[Oh! And Famke Janssen's return as Jean Grey is much bigger than originally expected, and also brilliantly used. The execution of her return to Logan is exquisite, and the push-and-pull going on between her and Logan is truly one of the movies highlights.]

Jean Grey (Famke Janssen) haunts Logan with reminders of what he's done and what he's lost.

Most of the movie is about Logan and his mental state, and then it evolves into this Keep the Girl Safe story, and then it, regrettably, devolves into this rather too comic book-y thing with a giant Silver Samurai suit, a unsurprising twist, and lots of insane action beats. Granted, some of those fights were cool, and the whole adamantium thing - didn't see it coming [and still not sure how I feel about it], but damnit, I would have been completely fine if this movie didn't have yakuza, or giant Silver Samurai, or this evil bitchy American Viper chick, or Mr. Ninja Guy. The Wolverine didn't need it. And by its inclusion, it represents the filmmakers fear that their script wasn't strong enough on its own, so they needed all this fancy, glamorous ass kickery to bring audiences in.

Don't want to sound like I hate the flick. Not at all. Saw it twice already in a twenty-four hour span. I merely think there were some missed opportunities, or rather, roads taken that would have been better not, y'know, taken. But man, the positives - director James Mangold shot this quite beautiful movie, and even made the Bullet Train sequence [something that looked horrible in the trailers] frakken riveting and wonderfully put together; and there's two strong female roles in Mariko Yashia (by the scene stealing Tao Okamoto) and sword-wielding Yukio (Rila Fukushima), both women who don't just stand in the sidelines and actually play important parts in the narrative, and, even more importantly, take action on several occasions. And the mid-credits sequence is a doozy. A setup for what's to come in the X-Men cinematic universe, it should not be missed.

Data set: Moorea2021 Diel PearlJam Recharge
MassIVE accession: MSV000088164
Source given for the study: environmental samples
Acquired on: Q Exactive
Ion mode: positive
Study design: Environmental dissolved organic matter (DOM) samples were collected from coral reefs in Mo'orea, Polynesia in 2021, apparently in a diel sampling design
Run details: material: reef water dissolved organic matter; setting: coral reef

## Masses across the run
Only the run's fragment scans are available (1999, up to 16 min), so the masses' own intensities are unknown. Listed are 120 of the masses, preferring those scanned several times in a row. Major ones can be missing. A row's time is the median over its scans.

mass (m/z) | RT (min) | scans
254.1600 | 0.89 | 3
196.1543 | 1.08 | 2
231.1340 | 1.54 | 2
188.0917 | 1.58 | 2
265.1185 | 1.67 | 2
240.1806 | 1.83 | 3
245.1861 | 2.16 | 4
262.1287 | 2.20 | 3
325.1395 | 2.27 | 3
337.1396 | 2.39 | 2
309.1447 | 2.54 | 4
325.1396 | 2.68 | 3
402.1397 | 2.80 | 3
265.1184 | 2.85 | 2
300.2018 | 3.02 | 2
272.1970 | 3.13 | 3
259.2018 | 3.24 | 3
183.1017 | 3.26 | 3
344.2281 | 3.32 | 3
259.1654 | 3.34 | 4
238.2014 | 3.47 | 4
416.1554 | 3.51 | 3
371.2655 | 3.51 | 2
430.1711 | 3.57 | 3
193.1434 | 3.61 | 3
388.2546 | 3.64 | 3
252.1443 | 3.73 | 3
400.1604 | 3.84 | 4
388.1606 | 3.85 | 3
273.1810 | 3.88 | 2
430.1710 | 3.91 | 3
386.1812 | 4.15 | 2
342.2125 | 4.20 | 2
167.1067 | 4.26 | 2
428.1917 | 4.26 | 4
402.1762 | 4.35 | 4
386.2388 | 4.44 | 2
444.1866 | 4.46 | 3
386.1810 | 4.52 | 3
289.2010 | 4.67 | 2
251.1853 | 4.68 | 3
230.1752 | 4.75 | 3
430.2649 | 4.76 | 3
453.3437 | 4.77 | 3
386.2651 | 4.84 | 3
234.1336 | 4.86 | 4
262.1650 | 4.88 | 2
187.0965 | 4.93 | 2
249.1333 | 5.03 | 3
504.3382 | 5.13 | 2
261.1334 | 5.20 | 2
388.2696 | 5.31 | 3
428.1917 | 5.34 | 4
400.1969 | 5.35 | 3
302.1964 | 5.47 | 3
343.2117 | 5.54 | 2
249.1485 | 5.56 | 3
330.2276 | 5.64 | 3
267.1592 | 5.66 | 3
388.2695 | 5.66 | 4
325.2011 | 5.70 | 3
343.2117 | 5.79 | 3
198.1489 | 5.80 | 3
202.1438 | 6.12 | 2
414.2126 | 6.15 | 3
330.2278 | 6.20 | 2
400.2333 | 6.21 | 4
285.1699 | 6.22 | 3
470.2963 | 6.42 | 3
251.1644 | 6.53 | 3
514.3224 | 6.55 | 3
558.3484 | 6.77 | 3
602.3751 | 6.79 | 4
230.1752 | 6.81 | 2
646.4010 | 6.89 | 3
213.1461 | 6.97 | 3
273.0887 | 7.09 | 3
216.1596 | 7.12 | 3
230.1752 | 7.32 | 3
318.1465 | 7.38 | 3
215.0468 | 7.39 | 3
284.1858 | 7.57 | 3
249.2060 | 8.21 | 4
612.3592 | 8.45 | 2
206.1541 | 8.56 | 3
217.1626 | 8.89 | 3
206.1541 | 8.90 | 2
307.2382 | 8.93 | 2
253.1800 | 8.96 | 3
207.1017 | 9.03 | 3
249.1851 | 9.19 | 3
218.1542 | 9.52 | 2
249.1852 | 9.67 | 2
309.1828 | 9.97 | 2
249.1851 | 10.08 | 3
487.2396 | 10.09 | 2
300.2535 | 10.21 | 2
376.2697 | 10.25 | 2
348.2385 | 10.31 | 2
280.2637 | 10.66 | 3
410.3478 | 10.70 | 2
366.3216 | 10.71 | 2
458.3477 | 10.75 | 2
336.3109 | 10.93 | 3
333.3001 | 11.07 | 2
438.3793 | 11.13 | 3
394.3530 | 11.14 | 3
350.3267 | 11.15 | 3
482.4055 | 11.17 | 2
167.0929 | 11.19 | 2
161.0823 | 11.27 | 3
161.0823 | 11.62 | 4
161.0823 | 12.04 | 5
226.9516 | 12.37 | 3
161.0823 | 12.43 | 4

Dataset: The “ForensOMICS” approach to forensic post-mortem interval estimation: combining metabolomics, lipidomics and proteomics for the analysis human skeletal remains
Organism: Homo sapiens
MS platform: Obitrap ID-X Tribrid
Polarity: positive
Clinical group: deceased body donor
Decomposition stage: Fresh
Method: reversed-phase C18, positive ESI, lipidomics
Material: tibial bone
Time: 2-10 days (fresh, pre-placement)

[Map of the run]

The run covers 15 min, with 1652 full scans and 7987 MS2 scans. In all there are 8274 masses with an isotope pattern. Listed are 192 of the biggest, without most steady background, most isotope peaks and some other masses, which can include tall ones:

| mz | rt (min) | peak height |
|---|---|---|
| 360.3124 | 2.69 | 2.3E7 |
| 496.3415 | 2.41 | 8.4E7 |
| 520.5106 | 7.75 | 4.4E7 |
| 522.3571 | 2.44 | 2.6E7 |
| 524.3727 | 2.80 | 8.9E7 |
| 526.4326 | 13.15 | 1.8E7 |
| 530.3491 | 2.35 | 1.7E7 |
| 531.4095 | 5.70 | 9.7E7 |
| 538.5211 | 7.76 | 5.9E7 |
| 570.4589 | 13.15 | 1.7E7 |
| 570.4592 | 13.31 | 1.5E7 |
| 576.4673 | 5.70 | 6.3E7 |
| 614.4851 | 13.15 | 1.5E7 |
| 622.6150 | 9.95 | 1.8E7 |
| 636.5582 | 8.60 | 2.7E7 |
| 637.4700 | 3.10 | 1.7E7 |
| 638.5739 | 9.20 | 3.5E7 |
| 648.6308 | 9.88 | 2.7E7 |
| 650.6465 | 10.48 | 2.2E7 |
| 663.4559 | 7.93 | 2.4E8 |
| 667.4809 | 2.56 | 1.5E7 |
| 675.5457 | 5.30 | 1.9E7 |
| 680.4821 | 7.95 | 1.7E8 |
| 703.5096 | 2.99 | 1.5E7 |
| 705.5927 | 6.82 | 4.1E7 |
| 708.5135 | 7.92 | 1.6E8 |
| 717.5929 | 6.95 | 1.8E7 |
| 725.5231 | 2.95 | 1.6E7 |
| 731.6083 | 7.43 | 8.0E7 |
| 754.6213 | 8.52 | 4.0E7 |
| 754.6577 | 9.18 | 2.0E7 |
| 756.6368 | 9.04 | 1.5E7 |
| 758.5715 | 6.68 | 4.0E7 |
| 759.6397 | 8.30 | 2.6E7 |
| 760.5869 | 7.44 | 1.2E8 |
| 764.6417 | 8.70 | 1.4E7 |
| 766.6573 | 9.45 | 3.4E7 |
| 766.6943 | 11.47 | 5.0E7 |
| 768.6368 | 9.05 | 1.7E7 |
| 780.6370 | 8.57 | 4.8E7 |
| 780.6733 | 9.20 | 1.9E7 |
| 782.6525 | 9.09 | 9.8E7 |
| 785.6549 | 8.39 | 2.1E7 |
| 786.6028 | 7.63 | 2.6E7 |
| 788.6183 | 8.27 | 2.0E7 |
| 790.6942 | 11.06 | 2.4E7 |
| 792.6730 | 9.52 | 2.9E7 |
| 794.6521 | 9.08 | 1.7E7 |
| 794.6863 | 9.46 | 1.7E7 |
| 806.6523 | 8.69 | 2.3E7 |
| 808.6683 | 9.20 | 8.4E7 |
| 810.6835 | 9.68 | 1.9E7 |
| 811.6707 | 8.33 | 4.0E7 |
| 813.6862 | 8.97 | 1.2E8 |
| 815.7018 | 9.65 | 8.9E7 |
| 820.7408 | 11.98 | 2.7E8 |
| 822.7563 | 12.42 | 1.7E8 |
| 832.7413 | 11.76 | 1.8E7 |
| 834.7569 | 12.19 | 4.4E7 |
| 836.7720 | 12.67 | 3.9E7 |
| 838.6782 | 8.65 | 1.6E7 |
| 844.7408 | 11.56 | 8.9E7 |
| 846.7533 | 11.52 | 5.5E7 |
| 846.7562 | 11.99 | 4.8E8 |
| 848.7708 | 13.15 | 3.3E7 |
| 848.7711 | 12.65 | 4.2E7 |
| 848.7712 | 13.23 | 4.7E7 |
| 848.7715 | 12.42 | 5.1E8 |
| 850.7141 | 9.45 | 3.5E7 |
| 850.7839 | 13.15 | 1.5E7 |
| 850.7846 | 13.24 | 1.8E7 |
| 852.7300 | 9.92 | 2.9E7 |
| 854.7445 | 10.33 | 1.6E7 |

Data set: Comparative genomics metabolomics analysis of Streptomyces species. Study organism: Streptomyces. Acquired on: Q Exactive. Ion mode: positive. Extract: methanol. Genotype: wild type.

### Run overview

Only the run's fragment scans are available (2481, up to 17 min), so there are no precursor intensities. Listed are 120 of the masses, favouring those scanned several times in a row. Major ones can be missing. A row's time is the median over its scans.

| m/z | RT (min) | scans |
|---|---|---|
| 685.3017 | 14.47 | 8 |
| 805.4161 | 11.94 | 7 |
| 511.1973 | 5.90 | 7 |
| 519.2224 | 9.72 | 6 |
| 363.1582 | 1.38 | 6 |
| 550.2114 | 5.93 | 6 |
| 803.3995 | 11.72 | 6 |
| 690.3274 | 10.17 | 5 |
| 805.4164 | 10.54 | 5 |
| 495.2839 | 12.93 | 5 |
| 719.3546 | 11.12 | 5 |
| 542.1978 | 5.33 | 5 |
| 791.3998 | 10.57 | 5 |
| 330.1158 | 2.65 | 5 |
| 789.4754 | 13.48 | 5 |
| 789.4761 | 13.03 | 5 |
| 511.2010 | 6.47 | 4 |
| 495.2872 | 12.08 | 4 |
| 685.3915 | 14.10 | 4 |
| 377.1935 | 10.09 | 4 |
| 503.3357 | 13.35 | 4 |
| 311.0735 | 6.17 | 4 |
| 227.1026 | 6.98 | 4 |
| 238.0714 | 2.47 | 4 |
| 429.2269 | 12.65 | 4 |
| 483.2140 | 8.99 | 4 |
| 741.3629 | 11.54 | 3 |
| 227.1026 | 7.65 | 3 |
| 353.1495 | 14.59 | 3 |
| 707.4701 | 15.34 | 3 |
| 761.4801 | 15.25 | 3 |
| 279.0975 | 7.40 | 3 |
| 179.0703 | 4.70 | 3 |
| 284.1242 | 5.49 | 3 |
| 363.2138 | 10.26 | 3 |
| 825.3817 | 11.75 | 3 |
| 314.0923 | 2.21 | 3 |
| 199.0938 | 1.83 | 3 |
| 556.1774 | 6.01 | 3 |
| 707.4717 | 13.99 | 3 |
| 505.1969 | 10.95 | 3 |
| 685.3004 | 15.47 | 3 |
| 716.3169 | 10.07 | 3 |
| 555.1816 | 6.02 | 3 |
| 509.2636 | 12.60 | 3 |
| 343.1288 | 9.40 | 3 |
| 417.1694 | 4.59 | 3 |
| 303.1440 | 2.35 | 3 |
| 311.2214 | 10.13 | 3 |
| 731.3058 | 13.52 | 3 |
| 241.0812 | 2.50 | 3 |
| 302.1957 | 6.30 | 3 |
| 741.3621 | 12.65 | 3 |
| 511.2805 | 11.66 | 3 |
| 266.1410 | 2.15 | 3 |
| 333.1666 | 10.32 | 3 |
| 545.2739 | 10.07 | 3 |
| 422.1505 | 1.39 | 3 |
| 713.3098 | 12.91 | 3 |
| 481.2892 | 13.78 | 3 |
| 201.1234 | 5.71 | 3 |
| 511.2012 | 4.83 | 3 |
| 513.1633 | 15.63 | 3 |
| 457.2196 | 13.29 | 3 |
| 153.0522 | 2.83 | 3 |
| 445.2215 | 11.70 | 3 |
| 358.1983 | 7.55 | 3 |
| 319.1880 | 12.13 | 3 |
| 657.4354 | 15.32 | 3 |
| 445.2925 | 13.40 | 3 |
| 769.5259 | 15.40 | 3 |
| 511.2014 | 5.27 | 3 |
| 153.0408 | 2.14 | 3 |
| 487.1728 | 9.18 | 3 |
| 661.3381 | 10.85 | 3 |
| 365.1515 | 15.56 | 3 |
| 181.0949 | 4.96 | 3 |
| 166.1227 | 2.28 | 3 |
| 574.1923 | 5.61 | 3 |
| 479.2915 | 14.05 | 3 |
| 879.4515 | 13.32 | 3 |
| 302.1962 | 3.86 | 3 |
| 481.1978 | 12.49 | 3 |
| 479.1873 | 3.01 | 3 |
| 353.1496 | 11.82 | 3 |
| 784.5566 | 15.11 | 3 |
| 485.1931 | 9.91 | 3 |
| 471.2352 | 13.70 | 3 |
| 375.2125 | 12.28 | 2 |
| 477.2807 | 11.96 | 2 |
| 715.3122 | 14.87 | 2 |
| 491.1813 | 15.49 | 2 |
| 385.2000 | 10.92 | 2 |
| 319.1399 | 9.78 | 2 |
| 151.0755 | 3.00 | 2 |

Without rambling more, The Wolverine has a lot of strengths in its story and characters, but also has some weaknesses that water it down, such as a out-of-place third act, but by no means does it hinder enjoyment as a whole. So, I opened this review by basically bitching about X-Men Origins: Wolverine and saying that this flick needed to redeem it. Did it? Did it redeem that misfire of epic proportions? Kinda. But not quite. Why? Origins is just so damn awful, a disgrace to the X-Men line. All that being said, though, The Wolverine can stand proud and tall and worthwhile, a film worth owning and revisiting and actually can stand not being embarrassed liking it.

This isn't the movie we deserve, but it's the best we got right now. Although, with all this talk about a bloodier extended cut for the home video release, color me intrigued on seeing what non-gruesome character pieces were left on the cutting room floor. Okay, so, The Wolverine, worth it? Hell yes. See it.

Logan doesn't take being stabbed by samurai swords too kindly. . .

1 comment:

Scott Mattson said...

I like how you gave a great review, without spoiling major plot points